Its Carl Zeiss telephoto lens and manual features are strong, but the Sony Cyber-shot DSC-H50's focus-lock is erratic, and startup is slow.

Sony's new Cyber-shot DSC-H50 has some outstanding features. But it also has a few kinks that may or may not hang you up, depending on how picky you are about certain functions.

Any list of the Sony Cyber-shot DSC-H50's strengths begins with its Carl Zeiss 15X zoom lens. In 35mm terms, that's a whopping 465mm when the DSC-H50 is zoomed in as tight as it can be, and 15X is an impressive telephoto capability, given the size and weight of the camera.

Shooting on the street, the Sony Cyber-shot DSC-H50's lens opened up a world of subjects that otherwise would have been too distant for us to capture. We used the telephoto constantly, often shooting from the hip using the tilting LCD display (another great feature) to remain incognito. Sony's Super SteadyShot image stabilisation kept most of the photos surprisingly sharp, even when we had the lens cranked to 15X on a cloudy day.

The Sony Cyber-shot DSC-H50's manual capabilities include aperture priority, shutter speed priority, and a fully manual mode, as well as bracketing modes for exposure, colour, and white balance.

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You can even choose the amount of noise reduction applied to your photos in-camera. Two of the Sony Cyber-shot DSC-H50's features we found particularly handy were the adjustable flash and the dedicated light-metering button. Notching the flash intensity down made for warmly lit indoor photos sans the blown-out-face problem so typical of on-camera flashes. And the metering button, located directly behind the shutter release, made switching between full-scene, centre, and spot metering a cinch.

The Sony Cyber-shot DSC-H50 has plenty of other virtues, too. In our lab tests it scored as well as or better than its competitors in image quality, especially sharpness.

In burst mode, the Sony Cyber-shot DSC-H50 shoots 1.6 frames per second (fps), faster than the cameras we compared it with. The H50's mode dial is user friendly, making the manual functions and 12 scene modes easy to access. With a macro range of 1cm, the camera takes superb close-ups. And the video (640 by 480 resolution at 30fps) is excellent for its class.

Finally, there's the smile sensor. Whether it's ultimately useful or not, setting the Sony Cyber-shot DSC-H50 on a tripod and having the shutter trigger when everyone smiles is definitely great for laughs.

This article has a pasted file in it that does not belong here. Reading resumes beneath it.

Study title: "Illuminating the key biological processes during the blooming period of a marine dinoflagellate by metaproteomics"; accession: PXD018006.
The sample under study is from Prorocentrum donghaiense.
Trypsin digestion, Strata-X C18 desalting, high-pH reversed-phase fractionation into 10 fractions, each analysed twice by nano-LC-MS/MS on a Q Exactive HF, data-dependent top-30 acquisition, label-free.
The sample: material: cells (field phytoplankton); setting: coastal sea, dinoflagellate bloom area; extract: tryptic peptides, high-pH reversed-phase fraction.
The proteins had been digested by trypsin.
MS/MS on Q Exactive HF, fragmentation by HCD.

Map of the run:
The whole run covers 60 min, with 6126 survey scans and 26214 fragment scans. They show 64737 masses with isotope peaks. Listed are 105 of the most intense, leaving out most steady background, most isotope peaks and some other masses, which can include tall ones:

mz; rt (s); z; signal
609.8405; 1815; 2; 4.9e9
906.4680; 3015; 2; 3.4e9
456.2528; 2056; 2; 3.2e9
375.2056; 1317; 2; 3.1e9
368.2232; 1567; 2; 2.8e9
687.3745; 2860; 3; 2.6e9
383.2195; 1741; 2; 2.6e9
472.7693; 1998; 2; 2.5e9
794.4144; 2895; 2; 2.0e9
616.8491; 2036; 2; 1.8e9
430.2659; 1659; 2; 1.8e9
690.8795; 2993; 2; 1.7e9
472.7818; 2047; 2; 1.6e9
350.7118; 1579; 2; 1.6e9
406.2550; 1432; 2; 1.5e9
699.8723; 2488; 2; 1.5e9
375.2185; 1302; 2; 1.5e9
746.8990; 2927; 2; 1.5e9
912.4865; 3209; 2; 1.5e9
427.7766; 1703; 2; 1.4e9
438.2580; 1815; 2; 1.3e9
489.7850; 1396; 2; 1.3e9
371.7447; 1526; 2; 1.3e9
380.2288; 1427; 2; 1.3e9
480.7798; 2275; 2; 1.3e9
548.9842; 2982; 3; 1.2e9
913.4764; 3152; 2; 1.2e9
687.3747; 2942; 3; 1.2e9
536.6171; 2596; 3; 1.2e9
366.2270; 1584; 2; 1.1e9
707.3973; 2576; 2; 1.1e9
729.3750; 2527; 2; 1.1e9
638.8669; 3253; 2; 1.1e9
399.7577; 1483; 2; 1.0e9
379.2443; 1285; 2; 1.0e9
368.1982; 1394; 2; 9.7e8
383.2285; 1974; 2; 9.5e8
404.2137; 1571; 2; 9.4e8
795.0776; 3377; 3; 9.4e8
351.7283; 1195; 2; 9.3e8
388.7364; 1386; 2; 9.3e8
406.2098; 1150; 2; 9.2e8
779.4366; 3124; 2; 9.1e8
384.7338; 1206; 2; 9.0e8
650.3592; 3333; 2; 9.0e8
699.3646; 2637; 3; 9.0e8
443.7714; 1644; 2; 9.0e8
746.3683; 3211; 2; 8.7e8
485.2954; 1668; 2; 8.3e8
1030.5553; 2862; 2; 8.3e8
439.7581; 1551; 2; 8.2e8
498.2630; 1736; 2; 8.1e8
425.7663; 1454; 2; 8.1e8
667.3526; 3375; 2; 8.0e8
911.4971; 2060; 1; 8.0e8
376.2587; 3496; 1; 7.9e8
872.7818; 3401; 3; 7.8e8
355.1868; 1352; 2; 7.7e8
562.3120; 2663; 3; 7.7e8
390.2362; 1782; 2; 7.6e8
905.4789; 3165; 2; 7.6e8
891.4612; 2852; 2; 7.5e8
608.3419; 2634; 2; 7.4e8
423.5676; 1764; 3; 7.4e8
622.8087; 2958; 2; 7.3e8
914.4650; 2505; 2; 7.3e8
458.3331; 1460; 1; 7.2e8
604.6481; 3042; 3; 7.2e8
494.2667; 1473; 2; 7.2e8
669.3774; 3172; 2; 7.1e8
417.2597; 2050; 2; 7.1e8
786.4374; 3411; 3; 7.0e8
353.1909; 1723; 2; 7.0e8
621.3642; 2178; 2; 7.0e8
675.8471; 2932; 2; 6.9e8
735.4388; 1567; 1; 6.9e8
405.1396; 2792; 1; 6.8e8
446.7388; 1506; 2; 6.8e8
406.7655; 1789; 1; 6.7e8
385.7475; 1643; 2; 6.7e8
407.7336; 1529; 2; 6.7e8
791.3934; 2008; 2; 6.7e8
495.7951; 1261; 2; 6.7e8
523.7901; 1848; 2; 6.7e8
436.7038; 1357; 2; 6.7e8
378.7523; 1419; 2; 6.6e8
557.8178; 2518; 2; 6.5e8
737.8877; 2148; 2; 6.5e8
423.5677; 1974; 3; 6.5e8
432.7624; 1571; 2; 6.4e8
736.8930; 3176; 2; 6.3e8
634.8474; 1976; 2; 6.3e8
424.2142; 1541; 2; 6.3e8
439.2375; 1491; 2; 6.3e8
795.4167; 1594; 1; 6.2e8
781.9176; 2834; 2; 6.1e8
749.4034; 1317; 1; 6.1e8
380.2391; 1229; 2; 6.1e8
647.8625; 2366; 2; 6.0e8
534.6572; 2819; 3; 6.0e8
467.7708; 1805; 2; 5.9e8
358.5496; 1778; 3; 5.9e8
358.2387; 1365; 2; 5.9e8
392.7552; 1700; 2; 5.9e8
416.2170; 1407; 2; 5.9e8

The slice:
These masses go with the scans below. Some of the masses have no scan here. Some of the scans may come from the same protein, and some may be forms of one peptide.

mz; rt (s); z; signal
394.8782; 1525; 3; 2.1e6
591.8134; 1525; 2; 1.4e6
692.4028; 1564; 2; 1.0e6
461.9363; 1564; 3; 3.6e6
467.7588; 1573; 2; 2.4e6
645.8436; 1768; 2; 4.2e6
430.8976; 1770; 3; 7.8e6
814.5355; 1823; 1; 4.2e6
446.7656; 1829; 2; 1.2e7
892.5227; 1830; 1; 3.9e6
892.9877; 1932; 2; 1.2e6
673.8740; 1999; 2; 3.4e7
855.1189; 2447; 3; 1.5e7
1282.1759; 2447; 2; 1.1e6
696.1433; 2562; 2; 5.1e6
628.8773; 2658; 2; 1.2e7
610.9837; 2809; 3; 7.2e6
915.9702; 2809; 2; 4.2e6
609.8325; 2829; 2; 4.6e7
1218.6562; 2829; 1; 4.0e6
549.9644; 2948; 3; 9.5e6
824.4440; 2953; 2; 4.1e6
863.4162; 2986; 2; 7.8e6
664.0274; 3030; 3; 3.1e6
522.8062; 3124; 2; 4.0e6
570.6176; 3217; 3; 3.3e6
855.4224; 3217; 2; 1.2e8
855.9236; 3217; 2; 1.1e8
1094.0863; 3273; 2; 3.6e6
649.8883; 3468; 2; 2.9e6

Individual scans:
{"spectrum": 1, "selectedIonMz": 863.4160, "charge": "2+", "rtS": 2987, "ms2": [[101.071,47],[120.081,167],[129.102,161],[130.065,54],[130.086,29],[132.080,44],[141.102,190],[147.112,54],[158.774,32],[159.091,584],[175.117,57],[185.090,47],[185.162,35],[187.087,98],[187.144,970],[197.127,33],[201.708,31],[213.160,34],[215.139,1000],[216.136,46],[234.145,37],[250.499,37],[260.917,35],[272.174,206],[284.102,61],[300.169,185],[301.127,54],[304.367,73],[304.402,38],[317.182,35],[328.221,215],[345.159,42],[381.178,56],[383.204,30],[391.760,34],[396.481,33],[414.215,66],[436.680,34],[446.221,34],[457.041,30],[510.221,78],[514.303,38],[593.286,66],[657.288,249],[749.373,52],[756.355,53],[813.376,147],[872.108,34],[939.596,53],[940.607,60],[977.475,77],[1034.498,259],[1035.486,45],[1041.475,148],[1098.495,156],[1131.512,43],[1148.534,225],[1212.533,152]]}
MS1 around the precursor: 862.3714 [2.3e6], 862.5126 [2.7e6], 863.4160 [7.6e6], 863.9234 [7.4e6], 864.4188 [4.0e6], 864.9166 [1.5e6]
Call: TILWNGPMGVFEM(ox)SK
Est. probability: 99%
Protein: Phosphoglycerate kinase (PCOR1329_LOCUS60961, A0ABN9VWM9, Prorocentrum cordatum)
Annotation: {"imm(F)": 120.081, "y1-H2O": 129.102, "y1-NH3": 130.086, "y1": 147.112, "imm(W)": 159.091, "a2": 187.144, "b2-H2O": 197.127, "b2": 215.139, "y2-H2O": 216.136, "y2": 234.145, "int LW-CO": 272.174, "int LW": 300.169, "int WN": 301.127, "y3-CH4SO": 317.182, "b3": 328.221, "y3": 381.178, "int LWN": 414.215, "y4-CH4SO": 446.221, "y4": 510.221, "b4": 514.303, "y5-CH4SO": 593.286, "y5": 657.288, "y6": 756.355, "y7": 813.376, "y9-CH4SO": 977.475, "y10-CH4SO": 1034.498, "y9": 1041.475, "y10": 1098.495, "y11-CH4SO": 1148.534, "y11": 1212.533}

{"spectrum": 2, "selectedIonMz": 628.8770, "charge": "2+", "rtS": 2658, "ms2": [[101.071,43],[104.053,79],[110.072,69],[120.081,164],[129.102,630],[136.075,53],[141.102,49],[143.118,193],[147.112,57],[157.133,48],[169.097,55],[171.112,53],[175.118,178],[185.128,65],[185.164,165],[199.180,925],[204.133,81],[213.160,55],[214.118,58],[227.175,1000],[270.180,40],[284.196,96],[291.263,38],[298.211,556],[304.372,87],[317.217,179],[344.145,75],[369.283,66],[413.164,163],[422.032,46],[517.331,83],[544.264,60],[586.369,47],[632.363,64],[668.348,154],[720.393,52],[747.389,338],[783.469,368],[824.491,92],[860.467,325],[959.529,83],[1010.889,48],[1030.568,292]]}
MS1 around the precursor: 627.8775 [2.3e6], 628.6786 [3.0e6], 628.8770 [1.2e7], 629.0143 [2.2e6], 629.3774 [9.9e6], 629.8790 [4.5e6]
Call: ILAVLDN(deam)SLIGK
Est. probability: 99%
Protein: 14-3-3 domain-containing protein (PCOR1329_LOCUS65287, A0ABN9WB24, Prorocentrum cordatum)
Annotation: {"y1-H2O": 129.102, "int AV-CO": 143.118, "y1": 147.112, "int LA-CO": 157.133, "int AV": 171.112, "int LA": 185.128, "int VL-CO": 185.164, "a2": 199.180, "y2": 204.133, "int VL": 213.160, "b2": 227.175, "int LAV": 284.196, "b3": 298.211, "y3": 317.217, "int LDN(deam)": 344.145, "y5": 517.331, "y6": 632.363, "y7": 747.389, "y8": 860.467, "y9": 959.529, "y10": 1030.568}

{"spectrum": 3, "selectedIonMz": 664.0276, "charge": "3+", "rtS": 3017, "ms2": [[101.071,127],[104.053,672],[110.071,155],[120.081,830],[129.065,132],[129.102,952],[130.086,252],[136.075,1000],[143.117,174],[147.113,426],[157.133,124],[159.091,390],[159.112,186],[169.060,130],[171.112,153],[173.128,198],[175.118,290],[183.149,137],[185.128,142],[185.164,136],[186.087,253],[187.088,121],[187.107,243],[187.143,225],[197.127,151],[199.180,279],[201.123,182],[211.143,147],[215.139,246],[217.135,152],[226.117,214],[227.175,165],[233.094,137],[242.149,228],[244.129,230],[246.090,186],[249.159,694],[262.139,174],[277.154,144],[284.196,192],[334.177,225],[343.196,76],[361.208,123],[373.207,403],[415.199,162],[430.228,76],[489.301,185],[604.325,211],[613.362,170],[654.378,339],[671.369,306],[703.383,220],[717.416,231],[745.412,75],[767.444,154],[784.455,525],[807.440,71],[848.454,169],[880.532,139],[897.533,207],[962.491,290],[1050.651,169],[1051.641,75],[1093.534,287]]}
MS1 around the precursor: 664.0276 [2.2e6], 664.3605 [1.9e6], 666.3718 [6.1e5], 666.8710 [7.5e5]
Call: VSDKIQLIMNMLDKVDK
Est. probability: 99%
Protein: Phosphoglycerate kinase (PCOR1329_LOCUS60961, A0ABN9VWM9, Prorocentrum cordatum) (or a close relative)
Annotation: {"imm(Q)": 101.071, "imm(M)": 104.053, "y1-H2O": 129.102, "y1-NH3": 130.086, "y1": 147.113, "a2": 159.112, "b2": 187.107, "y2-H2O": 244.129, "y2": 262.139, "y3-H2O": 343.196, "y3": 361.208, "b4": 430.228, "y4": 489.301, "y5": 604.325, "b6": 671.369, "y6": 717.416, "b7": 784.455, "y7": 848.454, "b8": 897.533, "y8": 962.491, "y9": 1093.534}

NEXT PAGE: the down sides, and our expert verdict > >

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Its Carl Zeiss telephoto lens and manual features are strong, but the Sony Cyber-shot DSC-H50's focus-lock is erratic, and startup is slow.

But the Sony Cyber-shot DSC-H50 has some shortcomings. The LCD produces a somewhat jumpy image when panning, which we found irksome.

The Sony Cyber-shot DSC-H50's battery life is less than ideal. Our lab tests yielded 291 shots on a charge; in the field, it was noticeably short.

While most of the Sony Cyber-shot DSC-H50's dials and buttons are logically placed, they can prove somewhat clumsy to use. The shutter button's sensitivity meant we often released the shutter when attempting to focus (although we eventually adjusted to this).

Although the Sony Cyber-shot DSC-H50 has some advanced focusing capabilities (including child- and adult-priority face detection), we often found the camera wouldn't lock into focus when we wanted, causing us to lose the shot. And we were unhappy with the startup speed.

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Sony Cyber-shot DSC-H50: Specs

  • 10.3Mp
  • 1/2.3in Super HAD Type CCD
  • 15x optical zoom
  • F2.7-4.5
  • Super SteadyShot image stabilisation
  • 3in tilting TFT
  • PictBridge, DPOF
  • USB 2.0
  • HDTV
  • AV w/multi-jack, DC in
  • 116x81x86mm
  • 415g
  • 10.3Mp
  • 1/2.3in Super HAD Type CCD
  • 15x optical zoom
  • F2.7-4.5
  • Super SteadyShot image stabilisation
  • 3in tilting TFT
  • PictBridge, DPOF
  • USB 2.0
  • HDTV
  • AV w/multi-jack, DC in
  • 116x81x86mm
  • 415g

OUR VERDICT

Overall, we did like the Sony Cyber-shot DSC-H50, especially the 15X lens and the tilting LCD. Eliminate the glitches (or ignore them), and you have a fierce little camera for a reasonable price.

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